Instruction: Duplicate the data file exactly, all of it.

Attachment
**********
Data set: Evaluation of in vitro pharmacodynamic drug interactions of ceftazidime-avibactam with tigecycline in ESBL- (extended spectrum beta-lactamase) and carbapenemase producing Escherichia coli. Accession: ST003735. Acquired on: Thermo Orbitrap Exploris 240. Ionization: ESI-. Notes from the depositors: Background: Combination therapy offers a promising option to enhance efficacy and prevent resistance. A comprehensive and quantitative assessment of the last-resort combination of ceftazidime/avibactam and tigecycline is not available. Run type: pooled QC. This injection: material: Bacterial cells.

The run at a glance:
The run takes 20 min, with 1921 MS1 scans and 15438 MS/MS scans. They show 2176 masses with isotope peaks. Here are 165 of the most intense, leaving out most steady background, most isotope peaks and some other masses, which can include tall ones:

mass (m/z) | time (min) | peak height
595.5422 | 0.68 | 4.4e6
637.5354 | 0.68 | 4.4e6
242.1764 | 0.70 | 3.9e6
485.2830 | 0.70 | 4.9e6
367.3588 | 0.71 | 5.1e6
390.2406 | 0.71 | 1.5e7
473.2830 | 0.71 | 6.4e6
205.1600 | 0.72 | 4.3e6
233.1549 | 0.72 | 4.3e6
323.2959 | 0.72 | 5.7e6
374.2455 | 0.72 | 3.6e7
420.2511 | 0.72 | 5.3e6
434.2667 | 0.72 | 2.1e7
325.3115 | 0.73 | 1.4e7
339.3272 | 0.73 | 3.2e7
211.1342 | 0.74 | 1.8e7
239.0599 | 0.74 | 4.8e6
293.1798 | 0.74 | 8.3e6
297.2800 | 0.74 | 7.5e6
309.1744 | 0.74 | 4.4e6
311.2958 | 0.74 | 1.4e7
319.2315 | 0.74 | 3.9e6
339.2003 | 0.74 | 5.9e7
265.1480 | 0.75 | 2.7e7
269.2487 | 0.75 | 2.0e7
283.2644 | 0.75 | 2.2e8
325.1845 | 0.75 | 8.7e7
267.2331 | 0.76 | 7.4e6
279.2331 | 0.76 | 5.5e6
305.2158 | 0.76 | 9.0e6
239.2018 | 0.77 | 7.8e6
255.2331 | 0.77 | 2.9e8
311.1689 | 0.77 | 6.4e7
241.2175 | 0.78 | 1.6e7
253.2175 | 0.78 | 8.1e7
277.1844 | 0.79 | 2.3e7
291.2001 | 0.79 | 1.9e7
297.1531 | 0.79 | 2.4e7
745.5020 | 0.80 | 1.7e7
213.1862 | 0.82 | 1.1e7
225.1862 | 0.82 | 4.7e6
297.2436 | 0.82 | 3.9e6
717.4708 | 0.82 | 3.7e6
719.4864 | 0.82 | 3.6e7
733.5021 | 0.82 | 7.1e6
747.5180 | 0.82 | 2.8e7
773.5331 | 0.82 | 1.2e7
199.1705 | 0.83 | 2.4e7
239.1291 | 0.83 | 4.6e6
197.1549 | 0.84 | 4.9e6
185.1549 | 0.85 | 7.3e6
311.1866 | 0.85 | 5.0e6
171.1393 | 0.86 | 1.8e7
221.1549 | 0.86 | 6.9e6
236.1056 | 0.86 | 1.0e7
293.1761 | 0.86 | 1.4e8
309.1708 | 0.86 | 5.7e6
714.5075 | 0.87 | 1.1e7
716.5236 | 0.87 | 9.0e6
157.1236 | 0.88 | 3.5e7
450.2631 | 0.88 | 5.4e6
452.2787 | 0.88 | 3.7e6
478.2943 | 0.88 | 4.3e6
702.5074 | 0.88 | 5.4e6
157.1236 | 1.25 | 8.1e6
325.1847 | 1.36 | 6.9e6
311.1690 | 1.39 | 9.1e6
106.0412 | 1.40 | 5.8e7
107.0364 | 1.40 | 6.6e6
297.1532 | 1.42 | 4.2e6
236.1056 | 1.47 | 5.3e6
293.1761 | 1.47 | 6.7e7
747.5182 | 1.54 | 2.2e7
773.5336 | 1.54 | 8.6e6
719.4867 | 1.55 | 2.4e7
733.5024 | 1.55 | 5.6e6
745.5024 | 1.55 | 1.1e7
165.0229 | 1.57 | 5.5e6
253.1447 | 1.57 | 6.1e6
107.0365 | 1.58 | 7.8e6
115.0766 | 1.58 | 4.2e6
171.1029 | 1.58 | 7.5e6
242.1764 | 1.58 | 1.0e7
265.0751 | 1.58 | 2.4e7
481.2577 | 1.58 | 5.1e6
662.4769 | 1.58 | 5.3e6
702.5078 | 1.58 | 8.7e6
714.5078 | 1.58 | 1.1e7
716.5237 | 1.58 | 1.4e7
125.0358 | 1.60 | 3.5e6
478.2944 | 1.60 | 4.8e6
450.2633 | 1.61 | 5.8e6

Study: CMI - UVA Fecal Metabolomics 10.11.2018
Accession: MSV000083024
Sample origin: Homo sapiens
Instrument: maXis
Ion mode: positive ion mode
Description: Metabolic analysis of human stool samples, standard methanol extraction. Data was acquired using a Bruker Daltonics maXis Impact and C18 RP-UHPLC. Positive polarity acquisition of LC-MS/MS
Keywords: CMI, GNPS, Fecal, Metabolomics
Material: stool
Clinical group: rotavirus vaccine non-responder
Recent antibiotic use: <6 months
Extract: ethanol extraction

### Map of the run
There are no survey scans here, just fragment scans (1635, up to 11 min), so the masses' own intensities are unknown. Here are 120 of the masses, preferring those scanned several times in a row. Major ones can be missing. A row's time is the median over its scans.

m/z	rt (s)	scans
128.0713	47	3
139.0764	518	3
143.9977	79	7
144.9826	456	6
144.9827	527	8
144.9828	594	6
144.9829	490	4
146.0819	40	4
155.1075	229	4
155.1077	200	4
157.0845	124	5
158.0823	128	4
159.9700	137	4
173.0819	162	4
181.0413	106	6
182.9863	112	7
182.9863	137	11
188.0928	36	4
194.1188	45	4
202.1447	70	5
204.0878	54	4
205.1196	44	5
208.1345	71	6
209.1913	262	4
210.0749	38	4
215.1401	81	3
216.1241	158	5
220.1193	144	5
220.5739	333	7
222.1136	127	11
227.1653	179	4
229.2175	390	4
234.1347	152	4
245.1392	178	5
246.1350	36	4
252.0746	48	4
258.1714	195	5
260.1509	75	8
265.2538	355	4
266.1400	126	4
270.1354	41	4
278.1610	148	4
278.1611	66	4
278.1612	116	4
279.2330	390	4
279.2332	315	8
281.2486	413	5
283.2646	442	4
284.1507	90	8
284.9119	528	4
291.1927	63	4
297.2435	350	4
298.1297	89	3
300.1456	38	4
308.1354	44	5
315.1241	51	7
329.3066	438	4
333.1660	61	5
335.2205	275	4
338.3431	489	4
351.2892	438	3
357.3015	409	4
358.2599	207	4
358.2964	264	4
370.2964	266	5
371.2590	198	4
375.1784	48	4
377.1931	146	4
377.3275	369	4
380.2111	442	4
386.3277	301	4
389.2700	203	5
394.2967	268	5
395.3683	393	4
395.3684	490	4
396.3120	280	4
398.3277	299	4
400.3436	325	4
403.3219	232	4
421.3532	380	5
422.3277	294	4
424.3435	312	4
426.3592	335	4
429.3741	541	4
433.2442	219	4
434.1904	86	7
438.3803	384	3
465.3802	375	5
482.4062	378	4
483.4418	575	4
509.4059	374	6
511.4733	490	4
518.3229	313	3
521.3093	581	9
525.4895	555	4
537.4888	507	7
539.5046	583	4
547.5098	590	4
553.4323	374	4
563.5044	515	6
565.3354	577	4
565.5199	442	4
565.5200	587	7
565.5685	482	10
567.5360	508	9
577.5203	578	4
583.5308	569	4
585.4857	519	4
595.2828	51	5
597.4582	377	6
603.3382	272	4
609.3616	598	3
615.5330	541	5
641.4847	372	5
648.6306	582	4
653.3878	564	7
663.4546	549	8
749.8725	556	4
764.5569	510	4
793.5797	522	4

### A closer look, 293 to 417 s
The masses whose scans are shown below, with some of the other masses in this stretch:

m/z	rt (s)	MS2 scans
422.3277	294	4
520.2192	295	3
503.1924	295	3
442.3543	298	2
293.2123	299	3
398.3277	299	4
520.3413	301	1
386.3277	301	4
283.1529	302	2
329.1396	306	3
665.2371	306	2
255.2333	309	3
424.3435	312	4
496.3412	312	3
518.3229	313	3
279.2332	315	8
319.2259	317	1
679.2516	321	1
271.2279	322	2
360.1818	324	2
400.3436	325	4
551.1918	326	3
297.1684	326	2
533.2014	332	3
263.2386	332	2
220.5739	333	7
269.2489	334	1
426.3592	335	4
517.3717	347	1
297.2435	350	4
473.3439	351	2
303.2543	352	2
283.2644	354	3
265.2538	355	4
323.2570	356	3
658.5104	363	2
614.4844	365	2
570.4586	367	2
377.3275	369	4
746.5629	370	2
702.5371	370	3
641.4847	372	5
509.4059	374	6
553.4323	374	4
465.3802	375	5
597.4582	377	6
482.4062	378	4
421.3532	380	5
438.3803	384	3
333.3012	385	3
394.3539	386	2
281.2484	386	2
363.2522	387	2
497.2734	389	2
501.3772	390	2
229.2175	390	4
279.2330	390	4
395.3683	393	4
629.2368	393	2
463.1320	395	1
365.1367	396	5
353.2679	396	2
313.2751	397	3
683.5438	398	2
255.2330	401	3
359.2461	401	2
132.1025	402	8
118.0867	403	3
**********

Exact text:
Data set: Evaluation of in vitro pharmacodynamic drug interactions of ceftazidime-avibactam with tigecycline in ESBL- (extended spectrum beta-lactamase) and carbapenemase producing Escherichia coli. Accession: ST003735. Acquired on: Thermo Orbitrap Exploris 240. Ionization: ESI-. Notes from the depositors: Background: Combination therapy offers a promising option to enhance efficacy and prevent resistance. A comprehensive and quantitative assessment of the last-resort combination of ceftazidime/avibactam and tigecycline is not available. Run type: pooled QC. This injection: material: Bacterial cells.

The run at a glance:
The run takes 20 min, with 1921 MS1 scans and 15438 MS/MS scans. They show 2176 masses with isotope peaks. Here are 165 of the most intense, leaving out most steady background, most isotope peaks and some other masses, which can include tall ones:

mass (m/z) | time (min) | peak height
595.5422 | 0.68 | 4.4e6
637.5354 | 0.68 | 4.4e6
242.1764 | 0.70 | 3.9e6
485.2830 | 0.70 | 4.9e6
367.3588 | 0.71 | 5.1e6
390.2406 | 0.71 | 1.5e7
473.2830 | 0.71 | 6.4e6
205.1600 | 0.72 | 4.3e6
233.1549 | 0.72 | 4.3e6
323.2959 | 0.72 | 5.7e6
374.2455 | 0.72 | 3.6e7
420.2511 | 0.72 | 5.3e6
434.2667 | 0.72 | 2.1e7
325.3115 | 0.73 | 1.4e7
339.3272 | 0.73 | 3.2e7
211.1342 | 0.74 | 1.8e7
239.0599 | 0.74 | 4.8e6
293.1798 | 0.74 | 8.3e6
297.2800 | 0.74 | 7.5e6
309.1744 | 0.74 | 4.4e6
311.2958 | 0.74 | 1.4e7
319.2315 | 0.74 | 3.9e6
339.2003 | 0.74 | 5.9e7
265.1480 | 0.75 | 2.7e7
269.2487 | 0.75 | 2.0e7
283.2644 | 0.75 | 2.2e8
325.1845 | 0.75 | 8.7e7
267.2331 | 0.76 | 7.4e6
279.2331 | 0.76 | 5.5e6
305.2158 | 0.76 | 9.0e6
239.2018 | 0.77 | 7.8e6
255.2331 | 0.77 | 2.9e8
311.1689 | 0.77 | 6.4e7
241.2175 | 0.78 | 1.6e7
253.2175 | 0.78 | 8.1e7
277.1844 | 0.79 | 2.3e7
291.2001 | 0.79 | 1.9e7
297.1531 | 0.79 | 2.4e7
745.5020 | 0.80 | 1.7e7
213.1862 | 0.82 | 1.1e7
225.1862 | 0.82 | 4.7e6
297.2436 | 0.82 | 3.9e6
717.4708 | 0.82 | 3.7e6
719.4864 | 0.82 | 3.6e7
733.5021 | 0.82 | 7.1e6
747.5180 | 0.82 | 2.8e7
773.5331 | 0.82 | 1.2e7
199.1705 | 0.83 | 2.4e7
239.1291 | 0.83 | 4.6e6
197.1549 | 0.84 | 4.9e6
185.1549 | 0.85 | 7.3e6
311.1866 | 0.85 | 5.0e6
171.1393 | 0.86 | 1.8e7
221.1549 | 0.86 | 6.9e6
236.1056 | 0.86 | 1.0e7
293.1761 | 0.86 | 1.4e8
309.1708 | 0.86 | 5.7e6
714.5075 | 0.87 | 1.1e7
716.5236 | 0.87 | 9.0e6
157.1236 | 0.88 | 3.5e7
450.2631 | 0.88 | 5.4e6
452.2787 | 0.88 | 3.7e6
478.2943 | 0.88 | 4.3e6
702.5074 | 0.88 | 5.4e6
157.1236 | 1.25 | 8.1e6
325.1847 | 1.36 | 6.9e6
311.1690 | 1.39 | 9.1e6
106.0412 | 1.40 | 5.8e7
107.0364 | 1.40 | 6.6e6
297.1532 | 1.42 | 4.2e6
236.1056 | 1.47 | 5.3e6
293.1761 | 1.47 | 6.7e7
747.5182 | 1.54 | 2.2e7
773.5336 | 1.54 | 8.6e6
719.4867 | 1.55 | 2.4e7
733.5024 | 1.55 | 5.6e6
745.5024 | 1.55 | 1.1e7
165.0229 | 1.57 | 5.5e6
253.1447 | 1.57 | 6.1e6
107.0365 | 1.58 | 7.8e6
115.0766 | 1.58 | 4.2e6
171.1029 | 1.58 | 7.5e6
242.1764 | 1.58 | 1.0e7
265.0751 | 1.58 | 2.4e7
481.2577 | 1.58 | 5.1e6
662.4769 | 1.58 | 5.3e6
702.5078 | 1.58 | 8.7e6
714.5078 | 1.58 | 1.1e7
716.5237 | 1.58 | 1.4e7
125.0358 | 1.60 | 3.5e6
478.2944 | 1.60 | 4.8e6
450.2633 | 1.61 | 5.8e6

Study: CMI - UVA Fecal Metabolomics 10.11.2018
Accession: MSV000083024
Sample origin: Homo sapiens
Instrument: maXis
Ion mode: positive ion mode
Description: Metabolic analysis of human stool samples, standard methanol extraction. Data was acquired using a Bruker Daltonics maXis Impact and C18 RP-UHPLC. Positive polarity acquisition of LC-MS/MS
Keywords: CMI, GNPS, Fecal, Metabolomics
Material: stool
Clinical group: rotavirus vaccine non-responder
Recent antibiotic use: <6 months
Extract: ethanol extraction

### Map of the run
There are no survey scans here, just fragment scans (1635, up to 11 min), so the masses' own intensities are unknown. Here are 120 of the masses, preferring those scanned several times in a row. Major ones can be missing. A row's time is the median over its scans.

m/z	rt (s)	scans
128.0713	47	3
139.0764	518	3
143.9977	79	7
144.9826	456	6
144.9827	527	8
144.9828	594	6
144.9829	490	4
146.0819	40	4
155.1075	229	4
155.1077	200	4
157.0845	124	5
158.0823	128	4
159.9700	137	4
173.0819	162	4
181.0413	106	6
182.9863	112	7
182.9863	137	11
188.0928	36	4
194.1188	45	4
202.1447	70	5
204.0878	54	4
205.1196	44	5
208.1345	71	6
209.1913	262	4
210.0749	38	4
215.1401	81	3
216.1241	158	5
220.1193	144	5
220.5739	333	7
222.1136	127	11
227.1653	179	4
229.2175	390	4
234.1347	152	4
245.1392	178	5
246.1350	36	4
252.0746	48	4
258.1714	195	5
260.1509	75	8
265.2538	355	4
266.1400	126	4
270.1354	41	4
278.1610	148	4
278.1611	66	4
278.1612	116	4
279.2330	390	4
279.2332	315	8
281.2486	413	5
283.2646	442	4
284.1507	90	8
284.9119	528	4
291.1927	63	4
297.2435	350	4
298.1297	89	3
300.1456	38	4
308.1354	44	5
315.1241	51	7
329.3066	438	4
333.1660	61	5
335.2205	275	4
338.3431	489	4
351.2892	438	3
357.3015	409	4
358.2599	207	4
358.2964	264	4
370.2964	266	5
371.2590	198	4
375.1784	48	4
377.1931	146	4
377.3275	369	4
380.2111	442	4
386.3277	301	4
389.2700	203	5
394.2967	268	5
395.3683	393	4
395.3684	490	4
396.3120	280	4
398.3277	299	4
400.3436	325	4
403.3219	232	4
421.3532	380	5
422.3277	294	4
424.3435	312	4
426.3592	335	4
429.3741	541	4
433.2442	219	4
434.1904	86	7
438.3803	384	3
465.3802	375	5
482.4062	378	4
483.4418	575	4
509.4059	374	6
511.4733	490	4
518.3229	313	3
521.3093	581	9
525.4895	555	4
537.4888	507	7
539.5046	583	4
547.5098	590	4
553.4323	374	4
563.5044	515	6
565.3354	577	4
565.5199	442	4
565.5200	587	7
565.5685	482	10
567.5360	508	9
577.5203	578	4
583.5308	569	4
585.4857	519	4
595.2828	51	5
597.4582	377	6
603.3382	272	4
609.3616	598	3
615.5330	541	5
641.4847	372	5
648.6306	582	4
653.3878	564	7
663.4546	549	8
749.8725	556	4
764.5569	510	4
793.5797	522	4

### A closer look, 293 to 417 s
The masses whose scans are shown below, with some of the other masses in this stretch:

m/z	rt (s)	MS2 scans
422.3277	294	4
520.2192	295	3
503.1924	295	3
442.3543	298	2
293.2123	299	3
398.3277	299	4
520.3413	301	1
386.3277	301	4
283.1529	302	2
329.1396	306	3
665.2371	306	2
255.2333	309	3
424.3435	312	4
496.3412	312	3
518.3229	313	3
279.2332	315	8
319.2259	317	1
679.2516	321	1
271.2279	322	2
360.1818	324	2
400.3436	325	4
551.1918	326	3
297.1684	326	2
533.2014	332	3
263.2386	332	2
220.5739	333	7
269.2489	334	1
426.3592	335	4
517.3717	347	1
297.2435	350	4
473.3439	351	2
303.2543	352	2
283.2644	354	3
265.2538	355	4
323.2570	356	3
658.5104	363	2
614.4844	365	2
570.4586	367	2
377.3275	369	4
746.5629	370	2
702.5371	370	3
641.4847	372	5
509.4059	374	6
553.4323	374	4
465.3802	375	5
597.4582	377	6
482.4062	378	4
421.3532	380	5
438.3803	384	3
333.3012	385	3
394.3539	386	2
281.2484	386	2
363.2522	387	2
497.2734	389	2
501.3772	390	2
229.2175	390	4
279.2330	390	4
395.3683	393	4
629.2368	393	2
463.1320	395	1
365.1367	396	5
353.2679	396	2
313.2751	397	3
683.5438	398	2
255.2330	401	3
359.2461	401	2
132.1025	402	8
118.0867	403	3